Perhaps my viewpoint comes from spending so much time in those years gone by at Old Nags Head when beaches were really family towns as opposed to resorts. The ocean could be seen riding down beach roads, not blocked by huge resorts and hotels and access was easy just about anywhere along the way. Beach living back them was roughing it, with no air conditioning, limited phone connections, most didn't have TV and transistor radios were in vogue. There were a limited number of hotels and motels and, of course, food markets and souvenir shops as well. Rather than tourists, the predominant group visiting the beach were beach cottage owners or their friends who would come, spend most of their time on the sand and in the water, with all other things of much less significance. Yes, there were a number of local restaurants serving seafood in the local fashion for the community and the food was good, plentiful and served to packed houses on weekends. On weekdays, however, there was usually not a big line and the old timers and locals were seen there on those days. And as far as night life, outside of the Casino, Ras Wescott's dance hall by Jockey's Ridge and the Recreation Center where teens would hang out, there wasn't much, not even a movie theater unless traveling to Manteo. Small gatherings of neighbors, however, were conducted in cottages or on breezy porches with board games and cards the order of the evening. Maybe it was also a night fishing experience on the beach, replete with bonfire and lanterns, with everyone gathering around the fire after fishing was done. Or perhaps a romantic stroll in the moonlight did the trick. It didn't matter, for a busy day of sun and surf tired everyone out and they turned in at a reasonable hour for many never missed the continuing thrill of a glorious sunrise which was always a wonder.
Now I'm not trying to say in this new and fast-paced age of today that we should try and go back to the past for that is not even possible. But I think it might be a good idea during a beach visit that some time be put aside to experience some of those joys that were simple but so meaningful. Like experiencing the sunrise from the beach on a beautiful morning or even on a stormy one. Or taking an afternoon walk after the heat of the day and watching the elements of nature in action. Don't forget to look for seashells along the way as the sandfiddler crabs stir about doing their beach cleaner duty. Pay attention to the seagulls and the pelicans on their daily struggle for survival in their search for food. Or watch for a shark coming into the shallows to feed on a passing school of fish or the dolphin stalking him and planning his attack to kill his hated enemy. It will become obvious after seeing the chase begin as it ends with a huge geyser display out of the sea that the fatal blow has been dealt and within a day the lifeless corpse of the shark will wash ashore. In the evening, a walk under the rising moon is as romantic as it gets and a good game of cards or a family table game is always a good way to bring lasting family memories on a rainy beach night. Good conversation around the table is a great way to bond after the hectic schedule from back home made it so difficult. And watch how the little ones when playing on the beach in the wet sand give up the fancy toys and turn a simple shingle found on the beach into a highway construction grader or a drip castle becomes Disney World. It's surprising the fun and joy that can come from the simpler pleasures along the shore and they bring some of the best memories. So, for a day or two, put away the smart phone and turn off the television and rough it like the good old days. The peace, simple fun and togetherness it can bring is awesome and you might just find you want to try it again and often.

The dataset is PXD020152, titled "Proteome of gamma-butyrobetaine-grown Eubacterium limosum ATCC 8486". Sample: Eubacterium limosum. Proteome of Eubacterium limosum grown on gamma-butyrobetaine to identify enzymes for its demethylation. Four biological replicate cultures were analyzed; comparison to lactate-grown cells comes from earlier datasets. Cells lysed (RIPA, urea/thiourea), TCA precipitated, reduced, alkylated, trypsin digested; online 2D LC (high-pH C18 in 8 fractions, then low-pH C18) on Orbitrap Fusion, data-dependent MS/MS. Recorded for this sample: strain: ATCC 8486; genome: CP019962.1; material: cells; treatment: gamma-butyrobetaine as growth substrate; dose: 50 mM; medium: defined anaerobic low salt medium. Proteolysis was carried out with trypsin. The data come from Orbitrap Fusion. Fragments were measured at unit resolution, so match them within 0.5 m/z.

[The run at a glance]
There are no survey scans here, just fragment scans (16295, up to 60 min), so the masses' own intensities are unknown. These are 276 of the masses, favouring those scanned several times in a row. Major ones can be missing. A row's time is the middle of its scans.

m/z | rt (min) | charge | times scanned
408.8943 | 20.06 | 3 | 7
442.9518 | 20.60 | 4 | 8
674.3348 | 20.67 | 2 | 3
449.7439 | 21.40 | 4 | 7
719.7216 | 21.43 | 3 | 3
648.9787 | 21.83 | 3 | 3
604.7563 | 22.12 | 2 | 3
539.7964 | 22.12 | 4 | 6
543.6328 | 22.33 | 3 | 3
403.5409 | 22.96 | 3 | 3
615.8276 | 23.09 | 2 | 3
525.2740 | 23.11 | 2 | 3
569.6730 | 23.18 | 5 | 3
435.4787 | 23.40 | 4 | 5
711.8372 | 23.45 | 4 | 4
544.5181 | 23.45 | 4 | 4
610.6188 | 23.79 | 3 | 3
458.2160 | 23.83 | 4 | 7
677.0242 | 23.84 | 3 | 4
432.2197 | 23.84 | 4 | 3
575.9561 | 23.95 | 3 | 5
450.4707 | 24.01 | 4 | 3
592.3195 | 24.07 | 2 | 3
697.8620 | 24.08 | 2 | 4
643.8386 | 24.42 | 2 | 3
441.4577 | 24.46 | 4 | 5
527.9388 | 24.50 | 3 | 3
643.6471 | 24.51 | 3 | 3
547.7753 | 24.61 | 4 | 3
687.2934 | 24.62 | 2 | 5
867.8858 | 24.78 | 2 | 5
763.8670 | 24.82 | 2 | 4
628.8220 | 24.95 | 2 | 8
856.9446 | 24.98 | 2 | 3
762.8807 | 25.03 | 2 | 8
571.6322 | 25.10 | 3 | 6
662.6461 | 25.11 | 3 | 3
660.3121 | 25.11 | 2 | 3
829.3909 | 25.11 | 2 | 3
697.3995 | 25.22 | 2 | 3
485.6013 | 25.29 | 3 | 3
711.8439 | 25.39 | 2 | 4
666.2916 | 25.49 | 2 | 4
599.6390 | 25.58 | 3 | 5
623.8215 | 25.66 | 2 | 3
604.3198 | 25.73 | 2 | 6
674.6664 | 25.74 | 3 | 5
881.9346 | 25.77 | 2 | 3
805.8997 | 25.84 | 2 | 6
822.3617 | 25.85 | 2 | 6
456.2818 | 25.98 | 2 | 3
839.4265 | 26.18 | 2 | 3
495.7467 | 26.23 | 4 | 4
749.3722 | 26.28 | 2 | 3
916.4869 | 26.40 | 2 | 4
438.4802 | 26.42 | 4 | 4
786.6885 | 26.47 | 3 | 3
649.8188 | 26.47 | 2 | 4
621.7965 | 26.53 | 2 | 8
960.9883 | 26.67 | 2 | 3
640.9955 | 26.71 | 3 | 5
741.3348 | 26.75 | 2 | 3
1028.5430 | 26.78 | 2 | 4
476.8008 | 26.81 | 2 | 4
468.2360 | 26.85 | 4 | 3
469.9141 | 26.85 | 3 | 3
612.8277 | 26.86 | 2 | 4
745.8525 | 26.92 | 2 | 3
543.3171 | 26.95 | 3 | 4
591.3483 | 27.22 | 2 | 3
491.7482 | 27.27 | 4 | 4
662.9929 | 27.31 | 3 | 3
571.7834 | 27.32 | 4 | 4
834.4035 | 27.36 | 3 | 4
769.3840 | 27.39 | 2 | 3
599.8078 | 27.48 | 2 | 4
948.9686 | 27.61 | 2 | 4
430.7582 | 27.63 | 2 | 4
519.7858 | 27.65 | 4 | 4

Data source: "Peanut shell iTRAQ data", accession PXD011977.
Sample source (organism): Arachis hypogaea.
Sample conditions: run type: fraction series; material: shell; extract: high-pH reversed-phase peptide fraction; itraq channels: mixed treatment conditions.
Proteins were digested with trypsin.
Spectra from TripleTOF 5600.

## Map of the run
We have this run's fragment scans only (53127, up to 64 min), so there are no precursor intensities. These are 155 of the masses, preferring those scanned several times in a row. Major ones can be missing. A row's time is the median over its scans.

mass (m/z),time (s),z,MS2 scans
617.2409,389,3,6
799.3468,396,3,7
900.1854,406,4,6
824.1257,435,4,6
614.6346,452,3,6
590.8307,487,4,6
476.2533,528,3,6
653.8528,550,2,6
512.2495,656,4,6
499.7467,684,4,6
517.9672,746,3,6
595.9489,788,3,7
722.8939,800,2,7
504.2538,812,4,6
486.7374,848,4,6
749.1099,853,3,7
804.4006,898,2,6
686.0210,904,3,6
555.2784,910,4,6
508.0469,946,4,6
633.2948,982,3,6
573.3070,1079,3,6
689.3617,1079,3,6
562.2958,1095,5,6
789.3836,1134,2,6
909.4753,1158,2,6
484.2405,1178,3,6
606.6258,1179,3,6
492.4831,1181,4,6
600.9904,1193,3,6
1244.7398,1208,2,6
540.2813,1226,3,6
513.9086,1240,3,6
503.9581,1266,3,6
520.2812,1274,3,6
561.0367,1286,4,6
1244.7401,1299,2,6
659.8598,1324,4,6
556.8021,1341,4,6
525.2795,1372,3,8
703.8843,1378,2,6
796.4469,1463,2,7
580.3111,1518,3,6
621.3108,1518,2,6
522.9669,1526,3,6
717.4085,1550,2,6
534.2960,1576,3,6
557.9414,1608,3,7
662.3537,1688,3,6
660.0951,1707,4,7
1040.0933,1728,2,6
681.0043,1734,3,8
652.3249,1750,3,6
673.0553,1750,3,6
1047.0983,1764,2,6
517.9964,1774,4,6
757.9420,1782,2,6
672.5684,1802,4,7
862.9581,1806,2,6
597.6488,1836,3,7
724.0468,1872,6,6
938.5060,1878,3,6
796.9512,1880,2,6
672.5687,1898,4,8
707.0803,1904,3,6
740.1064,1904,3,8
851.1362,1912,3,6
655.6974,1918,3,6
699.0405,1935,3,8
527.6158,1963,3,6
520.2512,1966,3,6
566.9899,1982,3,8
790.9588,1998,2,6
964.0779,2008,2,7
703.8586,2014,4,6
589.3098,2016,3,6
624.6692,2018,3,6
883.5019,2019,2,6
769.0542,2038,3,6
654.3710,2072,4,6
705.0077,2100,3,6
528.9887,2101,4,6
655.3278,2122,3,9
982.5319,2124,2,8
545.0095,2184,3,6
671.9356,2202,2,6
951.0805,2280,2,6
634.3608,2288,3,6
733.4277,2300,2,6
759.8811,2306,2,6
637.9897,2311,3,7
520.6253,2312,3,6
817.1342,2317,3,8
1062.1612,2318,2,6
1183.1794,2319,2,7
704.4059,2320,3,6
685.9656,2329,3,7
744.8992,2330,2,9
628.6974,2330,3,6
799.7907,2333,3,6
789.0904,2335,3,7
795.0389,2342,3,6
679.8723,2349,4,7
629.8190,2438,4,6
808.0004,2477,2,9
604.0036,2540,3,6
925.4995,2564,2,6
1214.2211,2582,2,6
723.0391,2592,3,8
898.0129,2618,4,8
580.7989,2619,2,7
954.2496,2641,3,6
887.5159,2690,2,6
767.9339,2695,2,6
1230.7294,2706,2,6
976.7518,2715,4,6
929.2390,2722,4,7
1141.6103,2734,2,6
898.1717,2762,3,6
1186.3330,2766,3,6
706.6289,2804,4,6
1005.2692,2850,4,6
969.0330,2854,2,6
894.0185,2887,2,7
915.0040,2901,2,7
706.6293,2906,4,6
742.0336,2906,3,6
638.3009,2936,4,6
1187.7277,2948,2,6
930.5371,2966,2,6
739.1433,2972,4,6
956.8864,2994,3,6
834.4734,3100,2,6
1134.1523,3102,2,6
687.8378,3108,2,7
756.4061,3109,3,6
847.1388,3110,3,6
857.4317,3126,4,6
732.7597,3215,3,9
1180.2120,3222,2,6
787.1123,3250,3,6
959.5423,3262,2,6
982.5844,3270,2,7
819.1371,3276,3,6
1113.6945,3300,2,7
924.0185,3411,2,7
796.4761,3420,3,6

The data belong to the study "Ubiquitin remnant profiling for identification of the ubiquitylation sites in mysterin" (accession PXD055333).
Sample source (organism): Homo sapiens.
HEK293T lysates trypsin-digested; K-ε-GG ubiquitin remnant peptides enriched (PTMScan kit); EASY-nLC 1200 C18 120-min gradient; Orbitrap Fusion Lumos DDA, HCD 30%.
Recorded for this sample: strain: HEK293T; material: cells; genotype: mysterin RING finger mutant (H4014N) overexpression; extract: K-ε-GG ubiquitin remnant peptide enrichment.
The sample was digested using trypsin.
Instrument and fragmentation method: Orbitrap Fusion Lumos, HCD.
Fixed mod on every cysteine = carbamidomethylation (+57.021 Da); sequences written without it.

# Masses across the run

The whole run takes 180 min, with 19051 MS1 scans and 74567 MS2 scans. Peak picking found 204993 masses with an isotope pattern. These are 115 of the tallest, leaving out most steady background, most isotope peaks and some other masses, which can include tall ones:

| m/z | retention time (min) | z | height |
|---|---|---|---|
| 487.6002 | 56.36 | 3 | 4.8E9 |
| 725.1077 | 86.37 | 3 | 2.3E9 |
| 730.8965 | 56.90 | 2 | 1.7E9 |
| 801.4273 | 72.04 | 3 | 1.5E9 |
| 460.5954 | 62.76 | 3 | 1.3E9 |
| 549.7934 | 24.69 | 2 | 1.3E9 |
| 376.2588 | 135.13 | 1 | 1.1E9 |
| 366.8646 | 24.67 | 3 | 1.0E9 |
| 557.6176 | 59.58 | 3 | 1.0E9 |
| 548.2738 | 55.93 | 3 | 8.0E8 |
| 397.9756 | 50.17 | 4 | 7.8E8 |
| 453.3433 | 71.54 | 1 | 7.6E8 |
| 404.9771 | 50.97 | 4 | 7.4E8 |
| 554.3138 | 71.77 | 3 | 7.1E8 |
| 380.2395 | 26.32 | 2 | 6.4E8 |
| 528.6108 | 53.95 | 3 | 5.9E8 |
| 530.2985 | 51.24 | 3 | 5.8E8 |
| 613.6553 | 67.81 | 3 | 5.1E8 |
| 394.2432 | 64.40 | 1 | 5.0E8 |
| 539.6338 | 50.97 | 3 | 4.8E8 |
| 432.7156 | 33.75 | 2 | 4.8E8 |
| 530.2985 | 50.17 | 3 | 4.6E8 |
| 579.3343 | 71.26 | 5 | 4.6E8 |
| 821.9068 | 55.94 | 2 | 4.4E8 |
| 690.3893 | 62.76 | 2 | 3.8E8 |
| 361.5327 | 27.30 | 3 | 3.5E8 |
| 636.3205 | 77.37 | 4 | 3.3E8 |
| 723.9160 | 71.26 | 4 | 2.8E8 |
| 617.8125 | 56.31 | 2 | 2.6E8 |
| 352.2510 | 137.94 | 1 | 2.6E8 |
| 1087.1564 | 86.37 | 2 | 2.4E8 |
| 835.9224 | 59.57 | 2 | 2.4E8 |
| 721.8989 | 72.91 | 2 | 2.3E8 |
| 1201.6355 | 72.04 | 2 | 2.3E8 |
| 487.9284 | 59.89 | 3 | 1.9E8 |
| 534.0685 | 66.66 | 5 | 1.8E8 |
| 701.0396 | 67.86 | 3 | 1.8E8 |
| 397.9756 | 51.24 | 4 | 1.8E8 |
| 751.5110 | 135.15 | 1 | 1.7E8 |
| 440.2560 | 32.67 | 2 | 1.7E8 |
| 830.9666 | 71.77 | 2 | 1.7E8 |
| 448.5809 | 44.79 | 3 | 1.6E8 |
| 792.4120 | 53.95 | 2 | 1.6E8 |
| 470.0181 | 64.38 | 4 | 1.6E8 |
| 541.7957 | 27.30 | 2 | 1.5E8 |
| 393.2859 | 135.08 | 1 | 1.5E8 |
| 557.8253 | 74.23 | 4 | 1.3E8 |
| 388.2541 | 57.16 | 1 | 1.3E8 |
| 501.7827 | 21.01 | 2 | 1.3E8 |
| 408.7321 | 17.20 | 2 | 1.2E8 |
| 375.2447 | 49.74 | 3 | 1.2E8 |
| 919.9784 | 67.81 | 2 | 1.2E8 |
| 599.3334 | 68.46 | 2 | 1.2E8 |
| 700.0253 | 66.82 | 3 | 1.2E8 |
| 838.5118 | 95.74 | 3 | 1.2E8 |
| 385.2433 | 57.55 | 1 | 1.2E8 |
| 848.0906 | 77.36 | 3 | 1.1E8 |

So, have fun at the beach but never forget that the real joy of the beach is its beauty and simplicity and the way it can take all of those stressful issues and kinks in the body and melt them away. Nature as provided by God can always do that for us, we just have to open ourselves to it. I hope you'll give it a try.